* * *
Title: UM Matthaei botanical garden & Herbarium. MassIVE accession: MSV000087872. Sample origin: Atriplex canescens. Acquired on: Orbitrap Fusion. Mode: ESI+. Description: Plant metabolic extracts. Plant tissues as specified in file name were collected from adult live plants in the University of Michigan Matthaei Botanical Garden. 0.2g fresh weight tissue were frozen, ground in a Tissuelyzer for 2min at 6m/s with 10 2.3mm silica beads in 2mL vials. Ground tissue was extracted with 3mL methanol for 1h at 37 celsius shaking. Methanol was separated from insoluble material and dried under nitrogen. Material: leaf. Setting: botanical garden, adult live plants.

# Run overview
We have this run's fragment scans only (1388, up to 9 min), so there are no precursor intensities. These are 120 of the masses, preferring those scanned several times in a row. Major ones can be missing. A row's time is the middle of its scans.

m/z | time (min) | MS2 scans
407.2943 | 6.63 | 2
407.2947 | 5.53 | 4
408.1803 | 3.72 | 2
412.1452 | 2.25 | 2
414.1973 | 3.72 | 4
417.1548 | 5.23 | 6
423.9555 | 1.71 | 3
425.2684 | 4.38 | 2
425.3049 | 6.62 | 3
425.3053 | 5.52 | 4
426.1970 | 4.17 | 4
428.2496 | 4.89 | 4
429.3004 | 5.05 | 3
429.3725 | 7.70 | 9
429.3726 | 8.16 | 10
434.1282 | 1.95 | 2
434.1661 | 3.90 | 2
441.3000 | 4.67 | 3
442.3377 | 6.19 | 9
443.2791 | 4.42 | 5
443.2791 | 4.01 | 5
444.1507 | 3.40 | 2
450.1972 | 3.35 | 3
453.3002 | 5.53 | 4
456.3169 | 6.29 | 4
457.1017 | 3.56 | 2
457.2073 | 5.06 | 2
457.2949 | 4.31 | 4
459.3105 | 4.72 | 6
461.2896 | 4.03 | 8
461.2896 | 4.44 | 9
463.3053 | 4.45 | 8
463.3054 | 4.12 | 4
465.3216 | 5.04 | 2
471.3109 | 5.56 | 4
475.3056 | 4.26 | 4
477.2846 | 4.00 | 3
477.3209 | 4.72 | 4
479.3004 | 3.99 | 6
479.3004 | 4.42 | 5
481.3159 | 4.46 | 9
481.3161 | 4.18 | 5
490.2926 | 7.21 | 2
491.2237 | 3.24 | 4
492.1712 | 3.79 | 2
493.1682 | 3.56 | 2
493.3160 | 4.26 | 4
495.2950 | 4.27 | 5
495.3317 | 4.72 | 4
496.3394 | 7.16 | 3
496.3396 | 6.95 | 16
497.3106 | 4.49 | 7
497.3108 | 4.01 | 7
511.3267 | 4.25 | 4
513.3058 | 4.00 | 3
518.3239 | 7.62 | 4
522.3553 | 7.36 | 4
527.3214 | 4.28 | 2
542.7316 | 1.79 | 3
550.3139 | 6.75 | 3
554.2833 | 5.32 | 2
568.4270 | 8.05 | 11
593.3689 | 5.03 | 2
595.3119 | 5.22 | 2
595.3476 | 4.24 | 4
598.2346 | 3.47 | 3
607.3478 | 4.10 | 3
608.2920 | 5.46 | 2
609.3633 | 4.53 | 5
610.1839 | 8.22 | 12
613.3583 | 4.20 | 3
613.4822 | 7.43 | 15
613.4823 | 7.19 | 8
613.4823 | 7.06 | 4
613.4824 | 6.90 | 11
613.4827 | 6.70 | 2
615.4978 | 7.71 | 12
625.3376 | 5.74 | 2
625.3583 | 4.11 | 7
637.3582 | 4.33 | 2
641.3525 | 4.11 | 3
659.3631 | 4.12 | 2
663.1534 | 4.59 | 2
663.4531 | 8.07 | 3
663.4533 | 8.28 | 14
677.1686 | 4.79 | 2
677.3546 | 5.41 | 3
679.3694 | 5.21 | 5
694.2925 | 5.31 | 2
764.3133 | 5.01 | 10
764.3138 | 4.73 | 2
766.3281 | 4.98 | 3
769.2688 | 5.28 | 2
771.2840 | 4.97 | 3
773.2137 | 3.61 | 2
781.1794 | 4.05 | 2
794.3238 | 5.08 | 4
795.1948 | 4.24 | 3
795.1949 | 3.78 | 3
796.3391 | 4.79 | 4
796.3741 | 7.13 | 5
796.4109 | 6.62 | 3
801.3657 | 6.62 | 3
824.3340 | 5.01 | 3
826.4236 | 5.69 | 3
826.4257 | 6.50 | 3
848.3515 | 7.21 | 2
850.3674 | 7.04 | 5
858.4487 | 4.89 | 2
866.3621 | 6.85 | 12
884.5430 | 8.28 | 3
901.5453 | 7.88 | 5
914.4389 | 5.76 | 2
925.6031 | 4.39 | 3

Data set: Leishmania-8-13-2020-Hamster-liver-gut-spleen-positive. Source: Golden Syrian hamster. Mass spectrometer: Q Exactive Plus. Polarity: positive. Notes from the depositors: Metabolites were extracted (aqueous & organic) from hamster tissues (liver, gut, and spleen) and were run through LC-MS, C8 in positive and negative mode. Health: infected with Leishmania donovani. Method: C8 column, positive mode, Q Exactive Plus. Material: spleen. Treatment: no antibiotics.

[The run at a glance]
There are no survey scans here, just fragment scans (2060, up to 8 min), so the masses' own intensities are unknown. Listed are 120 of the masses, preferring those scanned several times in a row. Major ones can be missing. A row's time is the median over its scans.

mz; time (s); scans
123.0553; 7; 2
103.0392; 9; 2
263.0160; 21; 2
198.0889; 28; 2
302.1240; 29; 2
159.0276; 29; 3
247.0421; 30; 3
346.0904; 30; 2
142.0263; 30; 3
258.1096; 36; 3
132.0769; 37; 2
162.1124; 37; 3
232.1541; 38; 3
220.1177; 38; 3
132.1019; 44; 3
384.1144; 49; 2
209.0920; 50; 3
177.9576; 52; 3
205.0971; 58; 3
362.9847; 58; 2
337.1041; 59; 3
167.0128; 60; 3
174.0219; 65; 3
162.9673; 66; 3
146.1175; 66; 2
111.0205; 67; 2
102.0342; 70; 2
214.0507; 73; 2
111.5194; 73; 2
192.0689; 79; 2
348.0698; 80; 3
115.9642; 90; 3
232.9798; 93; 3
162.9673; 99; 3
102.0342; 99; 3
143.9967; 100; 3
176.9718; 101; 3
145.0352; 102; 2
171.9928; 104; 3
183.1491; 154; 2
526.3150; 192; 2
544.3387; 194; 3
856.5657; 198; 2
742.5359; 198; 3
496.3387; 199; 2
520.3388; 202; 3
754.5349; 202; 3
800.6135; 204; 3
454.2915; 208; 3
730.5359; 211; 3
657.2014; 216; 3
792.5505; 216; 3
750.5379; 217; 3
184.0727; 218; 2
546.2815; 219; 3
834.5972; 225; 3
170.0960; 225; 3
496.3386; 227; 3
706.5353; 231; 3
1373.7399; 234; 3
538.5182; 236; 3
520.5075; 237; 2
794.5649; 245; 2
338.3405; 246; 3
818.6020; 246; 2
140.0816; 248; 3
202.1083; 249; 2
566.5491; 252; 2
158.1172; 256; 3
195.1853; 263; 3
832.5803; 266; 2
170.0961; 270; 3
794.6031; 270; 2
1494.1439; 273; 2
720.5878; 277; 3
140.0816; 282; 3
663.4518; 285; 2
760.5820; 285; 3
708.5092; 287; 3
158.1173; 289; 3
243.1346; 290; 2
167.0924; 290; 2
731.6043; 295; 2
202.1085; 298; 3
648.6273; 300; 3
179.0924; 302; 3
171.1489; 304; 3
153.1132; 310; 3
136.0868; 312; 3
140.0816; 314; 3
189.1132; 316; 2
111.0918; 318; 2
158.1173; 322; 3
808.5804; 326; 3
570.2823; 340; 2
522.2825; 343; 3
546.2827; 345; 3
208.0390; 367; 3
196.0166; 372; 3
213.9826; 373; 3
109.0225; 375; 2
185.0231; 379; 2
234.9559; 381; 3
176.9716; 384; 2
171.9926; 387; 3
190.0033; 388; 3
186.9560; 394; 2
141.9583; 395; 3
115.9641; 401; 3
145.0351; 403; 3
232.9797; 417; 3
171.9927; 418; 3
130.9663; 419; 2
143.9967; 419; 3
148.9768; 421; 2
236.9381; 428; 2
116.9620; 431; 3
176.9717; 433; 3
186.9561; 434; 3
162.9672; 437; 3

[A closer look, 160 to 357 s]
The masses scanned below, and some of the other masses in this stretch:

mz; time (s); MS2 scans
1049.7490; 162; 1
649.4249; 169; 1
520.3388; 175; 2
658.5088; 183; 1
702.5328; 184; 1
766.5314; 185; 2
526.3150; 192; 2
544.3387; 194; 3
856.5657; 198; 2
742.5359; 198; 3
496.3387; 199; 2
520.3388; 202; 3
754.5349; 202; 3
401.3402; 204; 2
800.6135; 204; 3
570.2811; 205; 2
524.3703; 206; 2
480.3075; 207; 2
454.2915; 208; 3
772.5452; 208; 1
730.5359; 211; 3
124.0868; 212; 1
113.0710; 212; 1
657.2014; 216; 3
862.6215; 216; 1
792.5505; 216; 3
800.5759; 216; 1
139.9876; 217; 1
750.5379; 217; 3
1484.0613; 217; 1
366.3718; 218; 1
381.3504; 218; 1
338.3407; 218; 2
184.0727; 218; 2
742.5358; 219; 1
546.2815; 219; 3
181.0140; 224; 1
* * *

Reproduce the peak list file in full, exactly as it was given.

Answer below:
Title: UM Matthaei botanical garden & Herbarium. MassIVE accession: MSV000087872. Sample origin: Atriplex canescens. Acquired on: Orbitrap Fusion. Mode: ESI+. Description: Plant metabolic extracts. Plant tissues as specified in file name were collected from adult live plants in the University of Michigan Matthaei Botanical Garden. 0.2g fresh weight tissue were frozen, ground in a Tissuelyzer for 2min at 6m/s with 10 2.3mm silica beads in 2mL vials. Ground tissue was extracted with 3mL methanol for 1h at 37 celsius shaking. Methanol was separated from insoluble material and dried under nitrogen. Material: leaf. Setting: botanical garden, adult live plants.

# Run overview
We have this run's fragment scans only (1388, up to 9 min), so there are no precursor intensities. These are 120 of the masses, preferring those scanned several times in a row. Major ones can be missing. A row's time is the middle of its scans.

m/z | time (min) | MS2 scans
407.2943 | 6.63 | 2
407.2947 | 5.53 | 4
408.1803 | 3.72 | 2
412.1452 | 2.25 | 2
414.1973 | 3.72 | 4
417.1548 | 5.23 | 6
423.9555 | 1.71 | 3
425.2684 | 4.38 | 2
425.3049 | 6.62 | 3
425.3053 | 5.52 | 4
426.1970 | 4.17 | 4
428.2496 | 4.89 | 4
429.3004 | 5.05 | 3
429.3725 | 7.70 | 9
429.3726 | 8.16 | 10
434.1282 | 1.95 | 2
434.1661 | 3.90 | 2
441.3000 | 4.67 | 3
442.3377 | 6.19 | 9
443.2791 | 4.42 | 5
443.2791 | 4.01 | 5
444.1507 | 3.40 | 2
450.1972 | 3.35 | 3
453.3002 | 5.53 | 4
456.3169 | 6.29 | 4
457.1017 | 3.56 | 2
457.2073 | 5.06 | 2
457.2949 | 4.31 | 4
459.3105 | 4.72 | 6
461.2896 | 4.03 | 8
461.2896 | 4.44 | 9
463.3053 | 4.45 | 8
463.3054 | 4.12 | 4
465.3216 | 5.04 | 2
471.3109 | 5.56 | 4
475.3056 | 4.26 | 4
477.2846 | 4.00 | 3
477.3209 | 4.72 | 4
479.3004 | 3.99 | 6
479.3004 | 4.42 | 5
481.3159 | 4.46 | 9
481.3161 | 4.18 | 5
490.2926 | 7.21 | 2
491.2237 | 3.24 | 4
492.1712 | 3.79 | 2
493.1682 | 3.56 | 2
493.3160 | 4.26 | 4
495.2950 | 4.27 | 5
495.3317 | 4.72 | 4
496.3394 | 7.16 | 3
496.3396 | 6.95 | 16
497.3106 | 4.49 | 7
497.3108 | 4.01 | 7
511.3267 | 4.25 | 4
513.3058 | 4.00 | 3
518.3239 | 7.62 | 4
522.3553 | 7.36 | 4
527.3214 | 4.28 | 2
542.7316 | 1.79 | 3
550.3139 | 6.75 | 3
554.2833 | 5.32 | 2
568.4270 | 8.05 | 11
593.3689 | 5.03 | 2
595.3119 | 5.22 | 2
595.3476 | 4.24 | 4
598.2346 | 3.47 | 3
607.3478 | 4.10 | 3
608.2920 | 5.46 | 2
609.3633 | 4.53 | 5
610.1839 | 8.22 | 12
613.3583 | 4.20 | 3
613.4822 | 7.43 | 15
613.4823 | 7.19 | 8
613.4823 | 7.06 | 4
613.4824 | 6.90 | 11
613.4827 | 6.70 | 2
615.4978 | 7.71 | 12
625.3376 | 5.74 | 2
625.3583 | 4.11 | 7
637.3582 | 4.33 | 2
641.3525 | 4.11 | 3
659.3631 | 4.12 | 2
663.1534 | 4.59 | 2
663.4531 | 8.07 | 3
663.4533 | 8.28 | 14
677.1686 | 4.79 | 2
677.3546 | 5.41 | 3
679.3694 | 5.21 | 5
694.2925 | 5.31 | 2
764.3133 | 5.01 | 10
764.3138 | 4.73 | 2
766.3281 | 4.98 | 3
769.2688 | 5.28 | 2
771.2840 | 4.97 | 3
773.2137 | 3.61 | 2
781.1794 | 4.05 | 2
794.3238 | 5.08 | 4
795.1948 | 4.24 | 3
795.1949 | 3.78 | 3
796.3391 | 4.79 | 4
796.3741 | 7.13 | 5
796.4109 | 6.62 | 3
801.3657 | 6.62 | 3
824.3340 | 5.01 | 3
826.4236 | 5.69 | 3
826.4257 | 6.50 | 3
848.3515 | 7.21 | 2
850.3674 | 7.04 | 5
858.4487 | 4.89 | 2
866.3621 | 6.85 | 12
884.5430 | 8.28 | 3
901.5453 | 7.88 | 5
914.4389 | 5.76 | 2
925.6031 | 4.39 | 3

Data set: Leishmania-8-13-2020-Hamster-liver-gut-spleen-positive. Source: Golden Syrian hamster. Mass spectrometer: Q Exactive Plus. Polarity: positive. Notes from the depositors: Metabolites were extracted (aqueous & organic) from hamster tissues (liver, gut, and spleen) and were run through LC-MS, C8 in positive and negative mode. Health: infected with Leishmania donovani. Method: C8 column, positive mode, Q Exactive Plus. Material: spleen. Treatment: no antibiotics.

[The run at a glance]
There are no survey scans here, just fragment scans (2060, up to 8 min), so the masses' own intensities are unknown. Listed are 120 of the masses, preferring those scanned several times in a row. Major ones can be missing. A row's time is the median over its scans.

mz; time (s); scans
123.0553; 7; 2
103.0392; 9; 2
263.0160; 21; 2
198.0889; 28; 2
302.1240; 29; 2
159.0276; 29; 3
247.0421; 30; 3
346.0904; 30; 2
142.0263; 30; 3
258.1096; 36; 3
132.0769; 37; 2
162.1124; 37; 3
232.1541; 38; 3
220.1177; 38; 3
132.1019; 44; 3
384.1144; 49; 2
209.0920; 50; 3
177.9576; 52; 3
205.0971; 58; 3
362.9847; 58; 2
337.1041; 59; 3
167.0128; 60; 3
174.0219; 65; 3
162.9673; 66; 3
146.1175; 66; 2
111.0205; 67; 2
102.0342; 70; 2
214.0507; 73; 2
111.5194; 73; 2
192.0689; 79; 2
348.0698; 80; 3
115.9642; 90; 3
232.9798; 93; 3
162.9673; 99; 3
102.0342; 99; 3
143.9967; 100; 3
176.9718; 101; 3
145.0352; 102; 2
171.9928; 104; 3
183.1491; 154; 2
526.3150; 192; 2
544.3387; 194; 3
856.5657; 198; 2
742.5359; 198; 3
496.3387; 199; 2
520.3388; 202; 3
754.5349; 202; 3
800.6135; 204; 3
454.2915; 208; 3
730.5359; 211; 3
657.2014; 216; 3
792.5505; 216; 3
750.5379; 217; 3
184.0727; 218; 2
546.2815; 219; 3
834.5972; 225; 3
170.0960; 225; 3
496.3386; 227; 3
706.5353; 231; 3
1373.7399; 234; 3
538.5182; 236; 3
520.5075; 237; 2
794.5649; 245; 2
338.3405; 246; 3
818.6020; 246; 2
140.0816; 248; 3
202.1083; 249; 2
566.5491; 252; 2
158.1172; 256; 3
195.1853; 263; 3
832.5803; 266; 2
170.0961; 270; 3
794.6031; 270; 2
1494.1439; 273; 2
720.5878; 277; 3
140.0816; 282; 3
663.4518; 285; 2
760.5820; 285; 3
708.5092; 287; 3
158.1173; 289; 3
243.1346; 290; 2
167.0924; 290; 2
731.6043; 295; 2
202.1085; 298; 3
648.6273; 300; 3
179.0924; 302; 3
171.1489; 304; 3
153.1132; 310; 3
136.0868; 312; 3
140.0816; 314; 3
189.1132; 316; 2
111.0918; 318; 2
158.1173; 322; 3
808.5804; 326; 3
570.2823; 340; 2
522.2825; 343; 3
546.2827; 345; 3
208.0390; 367; 3
196.0166; 372; 3
213.9826; 373; 3
109.0225; 375; 2
185.0231; 379; 2
234.9559; 381; 3
176.9716; 384; 2
171.9926; 387; 3
190.0033; 388; 3
186.9560; 394; 2
141.9583; 395; 3
115.9641; 401; 3
145.0351; 403; 3
232.9797; 417; 3
171.9927; 418; 3
130.9663; 419; 2
143.9967; 419; 3
148.9768; 421; 2
236.9381; 428; 2
116.9620; 431; 3
176.9717; 433; 3
186.9561; 434; 3
162.9672; 437; 3

[A closer look, 160 to 357 s]
The masses scanned below, and some of the other masses in this stretch:

mz; time (s); MS2 scans
1049.7490; 162; 1
649.4249; 169; 1
520.3388; 175; 2
658.5088; 183; 1
702.5328; 184; 1
766.5314; 185; 2
526.3150; 192; 2
544.3387; 194; 3
856.5657; 198; 2
742.5359; 198; 3
496.3387; 199; 2
520.3388; 202; 3
754.5349; 202; 3
401.3402; 204; 2
800.6135; 204; 3
570.2811; 205; 2
524.3703; 206; 2
480.3075; 207; 2
454.2915; 208; 3
772.5452; 208; 1
730.5359; 211; 3
124.0868; 212; 1
113.0710; 212; 1
657.2014; 216; 3
862.6215; 216; 1
792.5505; 216; 3
800.5759; 216; 1
139.9876; 217; 1
750.5379; 217; 3
1484.0613; 217; 1
366.3718; 218; 1
381.3504; 218; 1
338.3407; 218; 2
184.0727; 218; 2
742.5358; 219; 1
546.2815; 219; 3
181.0140; 224; 1